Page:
November 18, 1942: Thorton Wilder’s comedy, The Skin of Our Teeth, opens at Broadway’s Plymouth Theatre, where it remains for 359 performances. Tallulah Bankhead, Florence Eldridge, and Fredric March star. Wilder is awarded the 1943 Pulitzer Prize for Drama.

December 30, 1942: Joseph Field’s comedy about wartime Washington, D.C., The Doughgirls, opens to enthusiastic audiences at Broadway’s Lyceum Theatre, where it plays for 671 performances. 

1943: Wartime prosperity brings the audience back to Broadway. Several productions become smash hits.

January 29, 1943: Sidney S. Kingsley’s The Patriots opens at Broadway’s National Theatre and plays for 173 performances. A critical success, it wins the New York Drama Critics’ Circle Award for Best American Play.

March 31, 1943: The first collaboration of composer Richard Rodgers and lyricist/book writer Oscar Hammerstein II strikes gold. The musical Oklahoma! opens and becomes a triumph, playing for five years and 2,212 performances. The original cast includes Alfred Drake and Joan Roberts playing the romantic leads, Curley and Laurey. Agnes De Mille’s choreography proves to be a stand-out component of the production, particularly the dream ballet. After its initial success on Broadway, the innovative musical goes on to successful road tours and becomes a hit in London as well.

October 7, 1943: Though overshadowed by Oklahoma!, Kurt Weill, S. J. Perelman and Ogden Nash premiere their musical, One Touch of Venus, on Broadway, where it plays for 567 performances. Mary Martin stars.

October 19, 1943: African-American performer Paul Robeson plays Othello on Broadway, a role that historically had been performed by white actors in blackface. Critics are impressed, and the production runs for nearly 300 performances. Margaret Webster directs and also plays Emilia to José Ferrer’s Iago. 

November 20, 1943: Moss Hart writes and directs a play with music, Winged Victory, on Broadway. Starring actual servicemen and produced by the United States Air Force, the production keeps audiences coming for 212 performances.

December 2, 1943: Oscar Hammerstein II opens Carmen Jones, set to the music of Georges Bizet’s opera Carmen. Set in 1940s Chicago, it features an all-black cast. The film version is released a decade later, in 1954, starring Dorothy Dandridge and Harry Belafonte in the lead roles.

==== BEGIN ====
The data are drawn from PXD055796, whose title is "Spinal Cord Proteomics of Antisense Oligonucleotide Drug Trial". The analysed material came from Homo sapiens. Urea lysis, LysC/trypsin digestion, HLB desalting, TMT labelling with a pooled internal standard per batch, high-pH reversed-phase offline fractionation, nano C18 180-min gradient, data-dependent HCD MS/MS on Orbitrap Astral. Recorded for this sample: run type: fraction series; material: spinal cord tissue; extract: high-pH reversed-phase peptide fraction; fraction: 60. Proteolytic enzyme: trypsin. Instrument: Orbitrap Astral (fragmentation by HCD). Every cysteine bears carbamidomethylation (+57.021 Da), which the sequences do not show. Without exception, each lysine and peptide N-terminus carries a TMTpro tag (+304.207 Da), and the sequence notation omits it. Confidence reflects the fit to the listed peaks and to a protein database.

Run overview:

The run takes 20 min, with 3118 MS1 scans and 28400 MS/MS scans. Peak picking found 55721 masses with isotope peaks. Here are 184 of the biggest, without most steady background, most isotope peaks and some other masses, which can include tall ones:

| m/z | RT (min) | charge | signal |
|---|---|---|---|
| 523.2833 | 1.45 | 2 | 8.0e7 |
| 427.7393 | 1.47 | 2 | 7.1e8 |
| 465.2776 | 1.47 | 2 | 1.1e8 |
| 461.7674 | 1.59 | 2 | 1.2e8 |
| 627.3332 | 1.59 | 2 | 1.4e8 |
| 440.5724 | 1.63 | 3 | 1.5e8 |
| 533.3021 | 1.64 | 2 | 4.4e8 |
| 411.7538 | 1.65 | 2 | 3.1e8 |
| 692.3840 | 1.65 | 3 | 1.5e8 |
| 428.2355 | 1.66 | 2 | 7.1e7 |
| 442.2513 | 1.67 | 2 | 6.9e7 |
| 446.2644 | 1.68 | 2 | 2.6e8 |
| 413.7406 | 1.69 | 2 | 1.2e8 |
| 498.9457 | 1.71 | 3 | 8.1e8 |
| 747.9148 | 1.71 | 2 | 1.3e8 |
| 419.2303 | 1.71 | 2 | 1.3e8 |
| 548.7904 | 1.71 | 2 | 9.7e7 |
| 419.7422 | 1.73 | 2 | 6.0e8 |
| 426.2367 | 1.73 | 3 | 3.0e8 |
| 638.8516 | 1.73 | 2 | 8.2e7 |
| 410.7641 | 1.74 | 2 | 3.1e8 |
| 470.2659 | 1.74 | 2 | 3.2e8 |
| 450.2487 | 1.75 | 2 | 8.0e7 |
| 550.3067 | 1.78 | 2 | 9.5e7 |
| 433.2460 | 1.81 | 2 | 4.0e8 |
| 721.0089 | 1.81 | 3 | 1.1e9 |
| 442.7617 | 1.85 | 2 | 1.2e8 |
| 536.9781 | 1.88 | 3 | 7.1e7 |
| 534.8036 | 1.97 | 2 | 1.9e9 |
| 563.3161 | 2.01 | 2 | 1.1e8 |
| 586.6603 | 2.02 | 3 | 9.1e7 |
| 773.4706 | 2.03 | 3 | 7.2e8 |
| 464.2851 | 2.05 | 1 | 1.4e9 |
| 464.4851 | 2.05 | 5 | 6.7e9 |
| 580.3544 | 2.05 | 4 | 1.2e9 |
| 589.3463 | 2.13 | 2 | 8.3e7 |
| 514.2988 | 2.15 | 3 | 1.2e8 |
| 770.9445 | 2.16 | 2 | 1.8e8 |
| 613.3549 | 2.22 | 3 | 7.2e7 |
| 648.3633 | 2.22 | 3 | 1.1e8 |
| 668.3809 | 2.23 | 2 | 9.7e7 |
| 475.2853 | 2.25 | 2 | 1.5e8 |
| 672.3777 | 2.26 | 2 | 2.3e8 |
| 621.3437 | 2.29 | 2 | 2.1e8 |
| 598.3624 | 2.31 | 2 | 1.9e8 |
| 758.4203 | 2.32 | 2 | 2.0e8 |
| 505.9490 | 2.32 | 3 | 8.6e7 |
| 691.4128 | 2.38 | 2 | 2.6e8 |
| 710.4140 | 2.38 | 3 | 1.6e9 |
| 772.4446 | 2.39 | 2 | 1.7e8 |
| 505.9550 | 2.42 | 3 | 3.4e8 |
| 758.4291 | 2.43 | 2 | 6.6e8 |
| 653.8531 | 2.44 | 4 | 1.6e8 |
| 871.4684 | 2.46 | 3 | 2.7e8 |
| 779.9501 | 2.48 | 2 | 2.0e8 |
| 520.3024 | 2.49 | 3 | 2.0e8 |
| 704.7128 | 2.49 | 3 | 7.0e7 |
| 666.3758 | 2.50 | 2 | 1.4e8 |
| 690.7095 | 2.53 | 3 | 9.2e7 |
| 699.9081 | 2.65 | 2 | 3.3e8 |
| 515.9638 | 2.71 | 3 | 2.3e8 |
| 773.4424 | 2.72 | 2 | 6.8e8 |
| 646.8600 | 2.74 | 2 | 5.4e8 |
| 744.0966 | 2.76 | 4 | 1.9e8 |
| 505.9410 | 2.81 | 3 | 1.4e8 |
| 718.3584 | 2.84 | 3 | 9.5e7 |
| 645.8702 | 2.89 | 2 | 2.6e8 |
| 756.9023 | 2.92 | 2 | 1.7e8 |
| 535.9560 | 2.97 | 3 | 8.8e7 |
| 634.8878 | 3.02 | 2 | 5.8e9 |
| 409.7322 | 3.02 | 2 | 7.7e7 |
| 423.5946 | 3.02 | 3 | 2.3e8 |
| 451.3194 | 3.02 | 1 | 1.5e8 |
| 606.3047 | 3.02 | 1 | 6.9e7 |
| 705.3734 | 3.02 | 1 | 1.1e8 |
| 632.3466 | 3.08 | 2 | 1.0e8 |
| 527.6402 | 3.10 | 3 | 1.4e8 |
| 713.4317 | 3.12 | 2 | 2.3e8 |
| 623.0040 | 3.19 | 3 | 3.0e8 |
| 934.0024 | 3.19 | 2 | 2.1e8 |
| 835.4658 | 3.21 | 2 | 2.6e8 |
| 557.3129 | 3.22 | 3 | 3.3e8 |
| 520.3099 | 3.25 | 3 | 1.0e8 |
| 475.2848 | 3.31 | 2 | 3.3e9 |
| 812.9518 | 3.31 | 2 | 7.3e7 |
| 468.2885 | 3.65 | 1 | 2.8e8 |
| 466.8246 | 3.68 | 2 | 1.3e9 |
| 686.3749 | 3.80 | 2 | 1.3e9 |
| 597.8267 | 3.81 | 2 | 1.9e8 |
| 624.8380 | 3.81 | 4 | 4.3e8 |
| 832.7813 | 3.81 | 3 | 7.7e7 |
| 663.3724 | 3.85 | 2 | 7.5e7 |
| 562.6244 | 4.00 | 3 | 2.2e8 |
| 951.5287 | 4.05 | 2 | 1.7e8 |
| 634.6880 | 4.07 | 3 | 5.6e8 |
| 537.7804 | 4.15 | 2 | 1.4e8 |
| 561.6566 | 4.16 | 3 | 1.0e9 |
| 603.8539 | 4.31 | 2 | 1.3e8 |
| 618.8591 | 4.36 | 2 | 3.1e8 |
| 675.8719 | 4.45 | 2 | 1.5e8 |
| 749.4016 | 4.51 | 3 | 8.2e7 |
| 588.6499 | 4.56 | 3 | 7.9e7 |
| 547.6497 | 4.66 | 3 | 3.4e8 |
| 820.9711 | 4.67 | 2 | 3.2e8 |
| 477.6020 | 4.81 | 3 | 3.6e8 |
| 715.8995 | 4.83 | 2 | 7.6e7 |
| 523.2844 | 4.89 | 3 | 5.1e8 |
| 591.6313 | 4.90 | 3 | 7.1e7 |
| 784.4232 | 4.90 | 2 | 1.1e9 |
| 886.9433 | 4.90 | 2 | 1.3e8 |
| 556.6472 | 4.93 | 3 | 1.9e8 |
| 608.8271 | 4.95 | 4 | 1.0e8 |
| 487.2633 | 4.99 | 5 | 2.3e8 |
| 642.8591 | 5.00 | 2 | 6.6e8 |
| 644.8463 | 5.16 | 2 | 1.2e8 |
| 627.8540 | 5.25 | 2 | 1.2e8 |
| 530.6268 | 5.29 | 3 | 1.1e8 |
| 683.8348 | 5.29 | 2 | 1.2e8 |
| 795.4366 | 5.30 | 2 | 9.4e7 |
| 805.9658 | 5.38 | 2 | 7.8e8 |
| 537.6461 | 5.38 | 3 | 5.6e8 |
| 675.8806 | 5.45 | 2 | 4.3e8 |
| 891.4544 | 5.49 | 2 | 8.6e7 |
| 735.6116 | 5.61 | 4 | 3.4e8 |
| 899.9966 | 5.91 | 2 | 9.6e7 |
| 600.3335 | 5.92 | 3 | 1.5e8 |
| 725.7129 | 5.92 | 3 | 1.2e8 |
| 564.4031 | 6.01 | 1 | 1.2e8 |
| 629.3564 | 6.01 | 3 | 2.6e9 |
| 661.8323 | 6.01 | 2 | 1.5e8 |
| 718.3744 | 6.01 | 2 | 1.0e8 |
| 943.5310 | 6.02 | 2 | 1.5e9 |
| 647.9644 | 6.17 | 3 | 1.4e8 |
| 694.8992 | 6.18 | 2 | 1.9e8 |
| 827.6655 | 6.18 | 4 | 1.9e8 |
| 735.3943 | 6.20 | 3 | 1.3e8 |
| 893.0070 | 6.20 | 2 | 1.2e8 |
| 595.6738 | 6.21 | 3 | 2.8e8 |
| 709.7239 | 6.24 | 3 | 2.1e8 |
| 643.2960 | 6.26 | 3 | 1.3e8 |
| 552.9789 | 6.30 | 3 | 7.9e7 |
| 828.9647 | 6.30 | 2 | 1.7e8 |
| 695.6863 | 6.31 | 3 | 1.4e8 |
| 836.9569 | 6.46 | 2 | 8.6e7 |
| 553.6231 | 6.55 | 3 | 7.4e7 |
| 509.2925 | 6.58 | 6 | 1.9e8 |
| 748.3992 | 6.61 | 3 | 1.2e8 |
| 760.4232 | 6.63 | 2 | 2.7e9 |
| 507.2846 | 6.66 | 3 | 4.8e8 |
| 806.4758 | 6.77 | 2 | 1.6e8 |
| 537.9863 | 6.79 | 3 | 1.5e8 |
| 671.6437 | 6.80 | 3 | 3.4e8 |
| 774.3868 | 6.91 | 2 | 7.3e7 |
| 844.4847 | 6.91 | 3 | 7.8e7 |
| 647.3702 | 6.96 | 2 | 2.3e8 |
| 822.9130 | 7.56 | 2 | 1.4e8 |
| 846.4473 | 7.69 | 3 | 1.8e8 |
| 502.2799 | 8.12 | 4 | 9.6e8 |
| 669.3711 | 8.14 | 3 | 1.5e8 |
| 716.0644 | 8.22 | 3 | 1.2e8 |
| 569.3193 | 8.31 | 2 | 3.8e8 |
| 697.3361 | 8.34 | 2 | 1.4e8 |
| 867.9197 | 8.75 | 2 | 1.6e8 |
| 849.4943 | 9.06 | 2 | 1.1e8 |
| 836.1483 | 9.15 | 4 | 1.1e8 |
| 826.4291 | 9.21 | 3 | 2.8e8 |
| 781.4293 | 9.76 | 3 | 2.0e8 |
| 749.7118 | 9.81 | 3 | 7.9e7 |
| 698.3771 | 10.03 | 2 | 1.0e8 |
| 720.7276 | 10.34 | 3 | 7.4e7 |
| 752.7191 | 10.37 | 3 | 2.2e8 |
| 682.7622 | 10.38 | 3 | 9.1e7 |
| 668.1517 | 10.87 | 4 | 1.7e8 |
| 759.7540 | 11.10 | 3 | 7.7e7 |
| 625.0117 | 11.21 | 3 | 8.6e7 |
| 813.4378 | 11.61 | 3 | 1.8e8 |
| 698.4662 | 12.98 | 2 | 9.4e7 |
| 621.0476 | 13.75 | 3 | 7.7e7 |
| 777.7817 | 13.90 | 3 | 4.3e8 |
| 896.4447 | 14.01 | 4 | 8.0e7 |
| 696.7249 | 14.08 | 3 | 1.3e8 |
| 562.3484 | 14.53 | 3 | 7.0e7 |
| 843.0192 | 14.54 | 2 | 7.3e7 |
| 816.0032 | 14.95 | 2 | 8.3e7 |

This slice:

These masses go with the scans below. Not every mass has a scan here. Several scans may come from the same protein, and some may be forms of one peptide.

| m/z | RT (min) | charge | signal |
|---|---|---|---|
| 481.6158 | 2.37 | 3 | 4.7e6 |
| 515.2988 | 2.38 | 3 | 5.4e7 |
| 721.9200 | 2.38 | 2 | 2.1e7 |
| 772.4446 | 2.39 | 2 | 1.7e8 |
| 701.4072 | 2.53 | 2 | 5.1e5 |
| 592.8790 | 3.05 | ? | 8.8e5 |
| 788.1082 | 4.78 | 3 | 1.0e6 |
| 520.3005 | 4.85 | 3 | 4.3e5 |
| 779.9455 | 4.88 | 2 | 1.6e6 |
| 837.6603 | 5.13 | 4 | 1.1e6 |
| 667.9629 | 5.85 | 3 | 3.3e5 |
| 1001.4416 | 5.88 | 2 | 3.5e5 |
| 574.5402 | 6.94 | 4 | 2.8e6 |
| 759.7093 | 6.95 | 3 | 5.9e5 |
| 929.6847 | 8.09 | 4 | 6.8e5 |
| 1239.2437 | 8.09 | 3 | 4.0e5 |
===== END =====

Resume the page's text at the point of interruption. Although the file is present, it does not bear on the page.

December 8, 1943: John Van Druten’s romantic comedy The Voice of the Turtle, opens on Broadway and proves to be a smash hit, running for five years and 1,557 performances.

1944: More than sixty new dramas and comedies open on Broadway. Theatres are packed, and producers take advantage of the situation by raising prices; top tickets to a play could cost from $4.20 to $4.80 .

April 8, 1944: The musical Follow the Girls premieres on Broadway, and audiences do indeed follow, for 888 performances.

June 27, 1944: Popular mystery writer Agatha Christie is a hit on Broadway with her play Ten Little Indians. It plays for 426 performances.

August 20, 1944: Philip Yordan’s drama, Anna Lucasta, opens on Broadway after a previous production at the American Negro Theatre in Harlem. The all-black cast includes Alice Childress (later well-known as a playwright) and Canada Lee. The Broadway version has humor added and a new happy ending tacked on; it pleases audiences for 957 performances at the Mansfield Theatre. 

August 21, 1944: The musical operetta Song of Norway, based on the life and music of Edvard Grieg, opens on Broadway and succeeds with 860 performances. 

October 19, 1944: John Van Druten’s I Remember Mama premiers at Broadway’s Music Box Theatre, where it plays for 713 performances. Marlon Brando makes his Broadway debut as Nels. The 1948 film version stars Irene Dunne as Mama.

November 1, 1944: Mary Chase’s popular comedy, Harvey, opens at Broadway’s 48th Street Theatre. The story about a man and his invisible friend, a 6-foot-tall rabbit, captures the public’s imagination, playing 1,775 performances and earning Chase the 1945 Pulitzer Prize for Drama. A Oscar-winning film version is released in 1950, starring Jimmy Stewart. 

November 23, 1944: Playwright Arthur Miller has his Broadway debut with The Man Who Had All the Luck, however Miller proves himself unlucky when the production closes after four performances.

December 28, 1944: On the Town opens at Broadway’s Adelphi Theatre, marking the Broadway debut of composer Leonard Bernstein, writers and performers Betty Comden and Adolph Green, and choreographer Jerome Robbins. The musical is based on Robbin’s American ballet, “Fancy Free,” in which three sailors go to New York City on shore leave. Songs include "New York, New York (It's a Helluva Town)."

1945: Despite a high quality season with excellent ticket sales the year before, the number of plays opening on Broadway drops by twenty percent in 1945-1946.